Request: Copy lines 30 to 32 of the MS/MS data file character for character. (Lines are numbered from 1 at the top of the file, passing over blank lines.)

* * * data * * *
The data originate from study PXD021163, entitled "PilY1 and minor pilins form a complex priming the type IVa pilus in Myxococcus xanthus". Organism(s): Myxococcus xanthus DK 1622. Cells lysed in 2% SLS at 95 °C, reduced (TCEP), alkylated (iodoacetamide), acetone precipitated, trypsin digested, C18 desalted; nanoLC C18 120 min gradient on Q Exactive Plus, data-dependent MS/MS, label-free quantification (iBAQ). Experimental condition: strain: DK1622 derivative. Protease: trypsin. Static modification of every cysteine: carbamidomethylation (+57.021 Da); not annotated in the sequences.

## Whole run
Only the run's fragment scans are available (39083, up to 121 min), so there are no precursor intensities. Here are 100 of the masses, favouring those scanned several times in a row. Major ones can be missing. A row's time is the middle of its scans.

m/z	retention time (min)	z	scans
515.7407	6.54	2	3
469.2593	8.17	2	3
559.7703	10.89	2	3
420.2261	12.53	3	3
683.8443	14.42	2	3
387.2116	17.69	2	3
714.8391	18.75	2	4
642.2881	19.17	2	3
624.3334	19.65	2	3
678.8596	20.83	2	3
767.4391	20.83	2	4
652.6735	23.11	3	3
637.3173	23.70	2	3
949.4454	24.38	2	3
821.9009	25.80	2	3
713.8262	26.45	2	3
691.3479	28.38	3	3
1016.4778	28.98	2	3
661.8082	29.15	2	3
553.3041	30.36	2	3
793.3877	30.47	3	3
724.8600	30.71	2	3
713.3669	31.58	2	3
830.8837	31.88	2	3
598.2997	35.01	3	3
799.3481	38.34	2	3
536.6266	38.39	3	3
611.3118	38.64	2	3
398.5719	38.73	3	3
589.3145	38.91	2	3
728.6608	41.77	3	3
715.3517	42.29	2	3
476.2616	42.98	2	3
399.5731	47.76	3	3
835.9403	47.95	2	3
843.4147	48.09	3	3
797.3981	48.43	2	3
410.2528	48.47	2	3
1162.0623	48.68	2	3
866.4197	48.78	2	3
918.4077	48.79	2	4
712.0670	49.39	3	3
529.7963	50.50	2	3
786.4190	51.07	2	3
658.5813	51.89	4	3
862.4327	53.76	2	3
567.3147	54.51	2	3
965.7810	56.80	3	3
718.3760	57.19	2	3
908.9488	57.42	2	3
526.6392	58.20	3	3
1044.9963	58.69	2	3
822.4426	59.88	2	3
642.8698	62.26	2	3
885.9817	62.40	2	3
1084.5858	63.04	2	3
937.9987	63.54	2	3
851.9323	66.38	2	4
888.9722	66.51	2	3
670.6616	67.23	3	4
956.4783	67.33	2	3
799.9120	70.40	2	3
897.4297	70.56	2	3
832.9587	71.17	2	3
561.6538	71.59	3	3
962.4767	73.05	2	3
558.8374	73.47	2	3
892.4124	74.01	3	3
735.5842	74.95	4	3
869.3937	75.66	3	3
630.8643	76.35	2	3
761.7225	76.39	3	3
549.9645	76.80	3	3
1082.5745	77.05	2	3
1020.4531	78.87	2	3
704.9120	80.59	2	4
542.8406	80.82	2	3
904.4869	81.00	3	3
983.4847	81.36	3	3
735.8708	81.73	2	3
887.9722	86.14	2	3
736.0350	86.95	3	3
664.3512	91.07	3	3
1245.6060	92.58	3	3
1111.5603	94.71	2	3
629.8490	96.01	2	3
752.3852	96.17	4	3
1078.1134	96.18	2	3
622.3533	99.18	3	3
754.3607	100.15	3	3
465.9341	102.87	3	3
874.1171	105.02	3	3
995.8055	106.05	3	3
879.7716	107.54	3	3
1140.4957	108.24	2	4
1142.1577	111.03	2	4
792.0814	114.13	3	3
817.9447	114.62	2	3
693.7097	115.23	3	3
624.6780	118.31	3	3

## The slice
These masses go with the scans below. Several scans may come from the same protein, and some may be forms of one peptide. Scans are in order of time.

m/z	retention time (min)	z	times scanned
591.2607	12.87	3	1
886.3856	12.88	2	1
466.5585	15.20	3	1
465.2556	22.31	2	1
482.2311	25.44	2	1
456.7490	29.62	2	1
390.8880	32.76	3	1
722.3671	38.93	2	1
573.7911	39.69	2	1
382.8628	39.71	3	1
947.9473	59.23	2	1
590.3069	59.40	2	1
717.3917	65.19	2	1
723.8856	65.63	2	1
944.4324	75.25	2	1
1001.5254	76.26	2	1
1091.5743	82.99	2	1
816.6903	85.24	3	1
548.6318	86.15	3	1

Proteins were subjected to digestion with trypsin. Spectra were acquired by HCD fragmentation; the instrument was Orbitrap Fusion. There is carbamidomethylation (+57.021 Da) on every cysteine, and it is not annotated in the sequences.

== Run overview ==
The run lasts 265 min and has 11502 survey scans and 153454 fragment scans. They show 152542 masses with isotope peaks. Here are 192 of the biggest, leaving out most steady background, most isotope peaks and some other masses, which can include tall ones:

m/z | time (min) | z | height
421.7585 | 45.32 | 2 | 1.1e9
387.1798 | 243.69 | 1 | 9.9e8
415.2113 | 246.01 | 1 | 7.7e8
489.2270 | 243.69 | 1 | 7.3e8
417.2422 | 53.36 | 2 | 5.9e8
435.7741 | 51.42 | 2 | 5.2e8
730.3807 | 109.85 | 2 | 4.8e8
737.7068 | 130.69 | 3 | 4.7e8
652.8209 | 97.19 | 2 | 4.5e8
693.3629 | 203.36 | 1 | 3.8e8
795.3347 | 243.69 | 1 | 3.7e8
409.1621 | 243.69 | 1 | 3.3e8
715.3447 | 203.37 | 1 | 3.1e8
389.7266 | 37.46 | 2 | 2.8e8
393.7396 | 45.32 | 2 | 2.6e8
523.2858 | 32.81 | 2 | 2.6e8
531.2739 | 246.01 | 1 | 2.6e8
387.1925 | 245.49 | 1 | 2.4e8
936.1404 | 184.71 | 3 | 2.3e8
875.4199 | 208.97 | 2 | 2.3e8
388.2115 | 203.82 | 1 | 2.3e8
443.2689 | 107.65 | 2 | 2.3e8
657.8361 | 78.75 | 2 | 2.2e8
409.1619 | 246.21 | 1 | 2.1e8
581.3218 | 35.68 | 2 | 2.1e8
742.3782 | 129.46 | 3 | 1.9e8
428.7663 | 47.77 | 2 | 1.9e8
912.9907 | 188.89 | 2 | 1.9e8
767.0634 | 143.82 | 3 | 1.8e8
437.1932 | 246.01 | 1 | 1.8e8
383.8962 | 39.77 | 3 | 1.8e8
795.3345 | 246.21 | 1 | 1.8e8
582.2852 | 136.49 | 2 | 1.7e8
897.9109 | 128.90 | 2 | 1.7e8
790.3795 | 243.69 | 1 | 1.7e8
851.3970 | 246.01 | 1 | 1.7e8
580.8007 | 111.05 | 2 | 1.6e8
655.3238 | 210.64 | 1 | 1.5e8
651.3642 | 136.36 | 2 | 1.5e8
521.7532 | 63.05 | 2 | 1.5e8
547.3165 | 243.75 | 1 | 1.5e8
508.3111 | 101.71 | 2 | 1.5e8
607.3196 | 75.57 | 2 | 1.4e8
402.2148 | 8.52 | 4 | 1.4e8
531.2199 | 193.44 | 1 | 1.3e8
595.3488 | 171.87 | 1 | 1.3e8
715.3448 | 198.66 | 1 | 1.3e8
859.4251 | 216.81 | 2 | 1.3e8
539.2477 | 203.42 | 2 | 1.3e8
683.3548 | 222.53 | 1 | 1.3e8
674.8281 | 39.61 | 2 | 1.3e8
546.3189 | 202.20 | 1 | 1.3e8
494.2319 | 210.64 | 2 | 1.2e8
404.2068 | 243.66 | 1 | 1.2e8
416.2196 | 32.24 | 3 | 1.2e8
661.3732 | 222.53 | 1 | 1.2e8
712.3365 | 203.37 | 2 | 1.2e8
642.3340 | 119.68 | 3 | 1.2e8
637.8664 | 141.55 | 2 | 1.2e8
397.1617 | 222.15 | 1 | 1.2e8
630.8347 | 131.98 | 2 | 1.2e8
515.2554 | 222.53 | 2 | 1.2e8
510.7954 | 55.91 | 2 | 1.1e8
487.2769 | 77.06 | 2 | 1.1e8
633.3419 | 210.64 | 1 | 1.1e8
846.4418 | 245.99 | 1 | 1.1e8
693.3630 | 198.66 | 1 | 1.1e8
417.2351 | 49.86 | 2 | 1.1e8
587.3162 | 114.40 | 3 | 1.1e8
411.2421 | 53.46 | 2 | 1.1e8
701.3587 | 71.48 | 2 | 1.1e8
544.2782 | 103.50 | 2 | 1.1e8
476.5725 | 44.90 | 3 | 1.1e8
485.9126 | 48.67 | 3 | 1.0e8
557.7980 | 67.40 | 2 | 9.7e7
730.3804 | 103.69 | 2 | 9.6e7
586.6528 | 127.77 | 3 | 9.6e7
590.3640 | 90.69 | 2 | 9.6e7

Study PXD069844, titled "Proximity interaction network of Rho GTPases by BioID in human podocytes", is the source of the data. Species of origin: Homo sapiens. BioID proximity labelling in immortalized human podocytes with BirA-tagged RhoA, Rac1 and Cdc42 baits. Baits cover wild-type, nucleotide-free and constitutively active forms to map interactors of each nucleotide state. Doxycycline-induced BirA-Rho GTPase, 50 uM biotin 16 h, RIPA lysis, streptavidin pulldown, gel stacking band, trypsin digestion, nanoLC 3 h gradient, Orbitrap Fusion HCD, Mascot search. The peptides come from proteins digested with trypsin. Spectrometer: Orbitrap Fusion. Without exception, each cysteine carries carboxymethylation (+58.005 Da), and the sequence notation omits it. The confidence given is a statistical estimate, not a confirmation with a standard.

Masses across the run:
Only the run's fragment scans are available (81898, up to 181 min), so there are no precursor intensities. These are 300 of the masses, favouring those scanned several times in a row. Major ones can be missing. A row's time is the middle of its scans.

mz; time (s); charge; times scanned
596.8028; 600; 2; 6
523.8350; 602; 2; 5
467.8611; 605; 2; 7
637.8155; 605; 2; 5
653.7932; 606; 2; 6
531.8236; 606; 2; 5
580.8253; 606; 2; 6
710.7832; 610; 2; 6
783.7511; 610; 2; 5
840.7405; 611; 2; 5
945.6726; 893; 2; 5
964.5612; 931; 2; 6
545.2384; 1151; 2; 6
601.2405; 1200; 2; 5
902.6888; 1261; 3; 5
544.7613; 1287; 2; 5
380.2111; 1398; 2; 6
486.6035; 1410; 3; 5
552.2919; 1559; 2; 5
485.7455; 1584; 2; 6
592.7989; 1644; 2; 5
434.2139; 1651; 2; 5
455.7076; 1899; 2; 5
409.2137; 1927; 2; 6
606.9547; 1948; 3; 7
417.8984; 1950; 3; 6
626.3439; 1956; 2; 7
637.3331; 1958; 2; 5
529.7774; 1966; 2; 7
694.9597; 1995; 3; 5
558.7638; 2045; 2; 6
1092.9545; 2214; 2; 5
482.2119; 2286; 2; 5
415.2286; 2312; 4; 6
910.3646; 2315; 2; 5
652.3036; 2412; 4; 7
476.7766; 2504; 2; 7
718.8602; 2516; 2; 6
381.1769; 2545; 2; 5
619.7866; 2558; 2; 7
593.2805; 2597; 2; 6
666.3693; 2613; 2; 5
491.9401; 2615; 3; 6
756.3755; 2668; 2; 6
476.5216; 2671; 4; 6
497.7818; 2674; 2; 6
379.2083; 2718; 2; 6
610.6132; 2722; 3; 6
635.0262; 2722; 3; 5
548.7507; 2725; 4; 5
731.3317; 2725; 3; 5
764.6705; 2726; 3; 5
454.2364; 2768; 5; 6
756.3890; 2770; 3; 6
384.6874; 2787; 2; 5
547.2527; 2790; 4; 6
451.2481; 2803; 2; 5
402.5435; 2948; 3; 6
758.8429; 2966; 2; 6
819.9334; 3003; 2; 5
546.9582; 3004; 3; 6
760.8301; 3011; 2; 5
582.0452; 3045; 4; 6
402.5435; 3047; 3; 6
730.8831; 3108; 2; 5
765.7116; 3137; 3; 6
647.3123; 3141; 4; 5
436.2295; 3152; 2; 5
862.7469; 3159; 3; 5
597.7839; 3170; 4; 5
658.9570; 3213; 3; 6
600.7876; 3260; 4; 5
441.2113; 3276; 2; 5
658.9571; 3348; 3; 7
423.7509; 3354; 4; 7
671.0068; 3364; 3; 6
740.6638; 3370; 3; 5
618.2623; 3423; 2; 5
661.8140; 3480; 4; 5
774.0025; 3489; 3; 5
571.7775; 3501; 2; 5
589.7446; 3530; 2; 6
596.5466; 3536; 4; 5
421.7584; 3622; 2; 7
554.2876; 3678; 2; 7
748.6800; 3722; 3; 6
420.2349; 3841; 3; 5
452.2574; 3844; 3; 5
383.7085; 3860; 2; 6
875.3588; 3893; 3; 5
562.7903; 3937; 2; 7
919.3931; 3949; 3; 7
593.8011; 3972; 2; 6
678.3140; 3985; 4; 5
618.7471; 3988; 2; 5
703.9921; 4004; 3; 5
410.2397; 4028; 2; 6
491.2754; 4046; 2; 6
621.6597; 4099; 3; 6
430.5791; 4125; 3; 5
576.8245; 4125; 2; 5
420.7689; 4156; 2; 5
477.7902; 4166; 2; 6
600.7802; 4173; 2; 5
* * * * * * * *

799.3481	38.34	2	3
536.6266	38.39	3	3
611.3118	38.64	2	3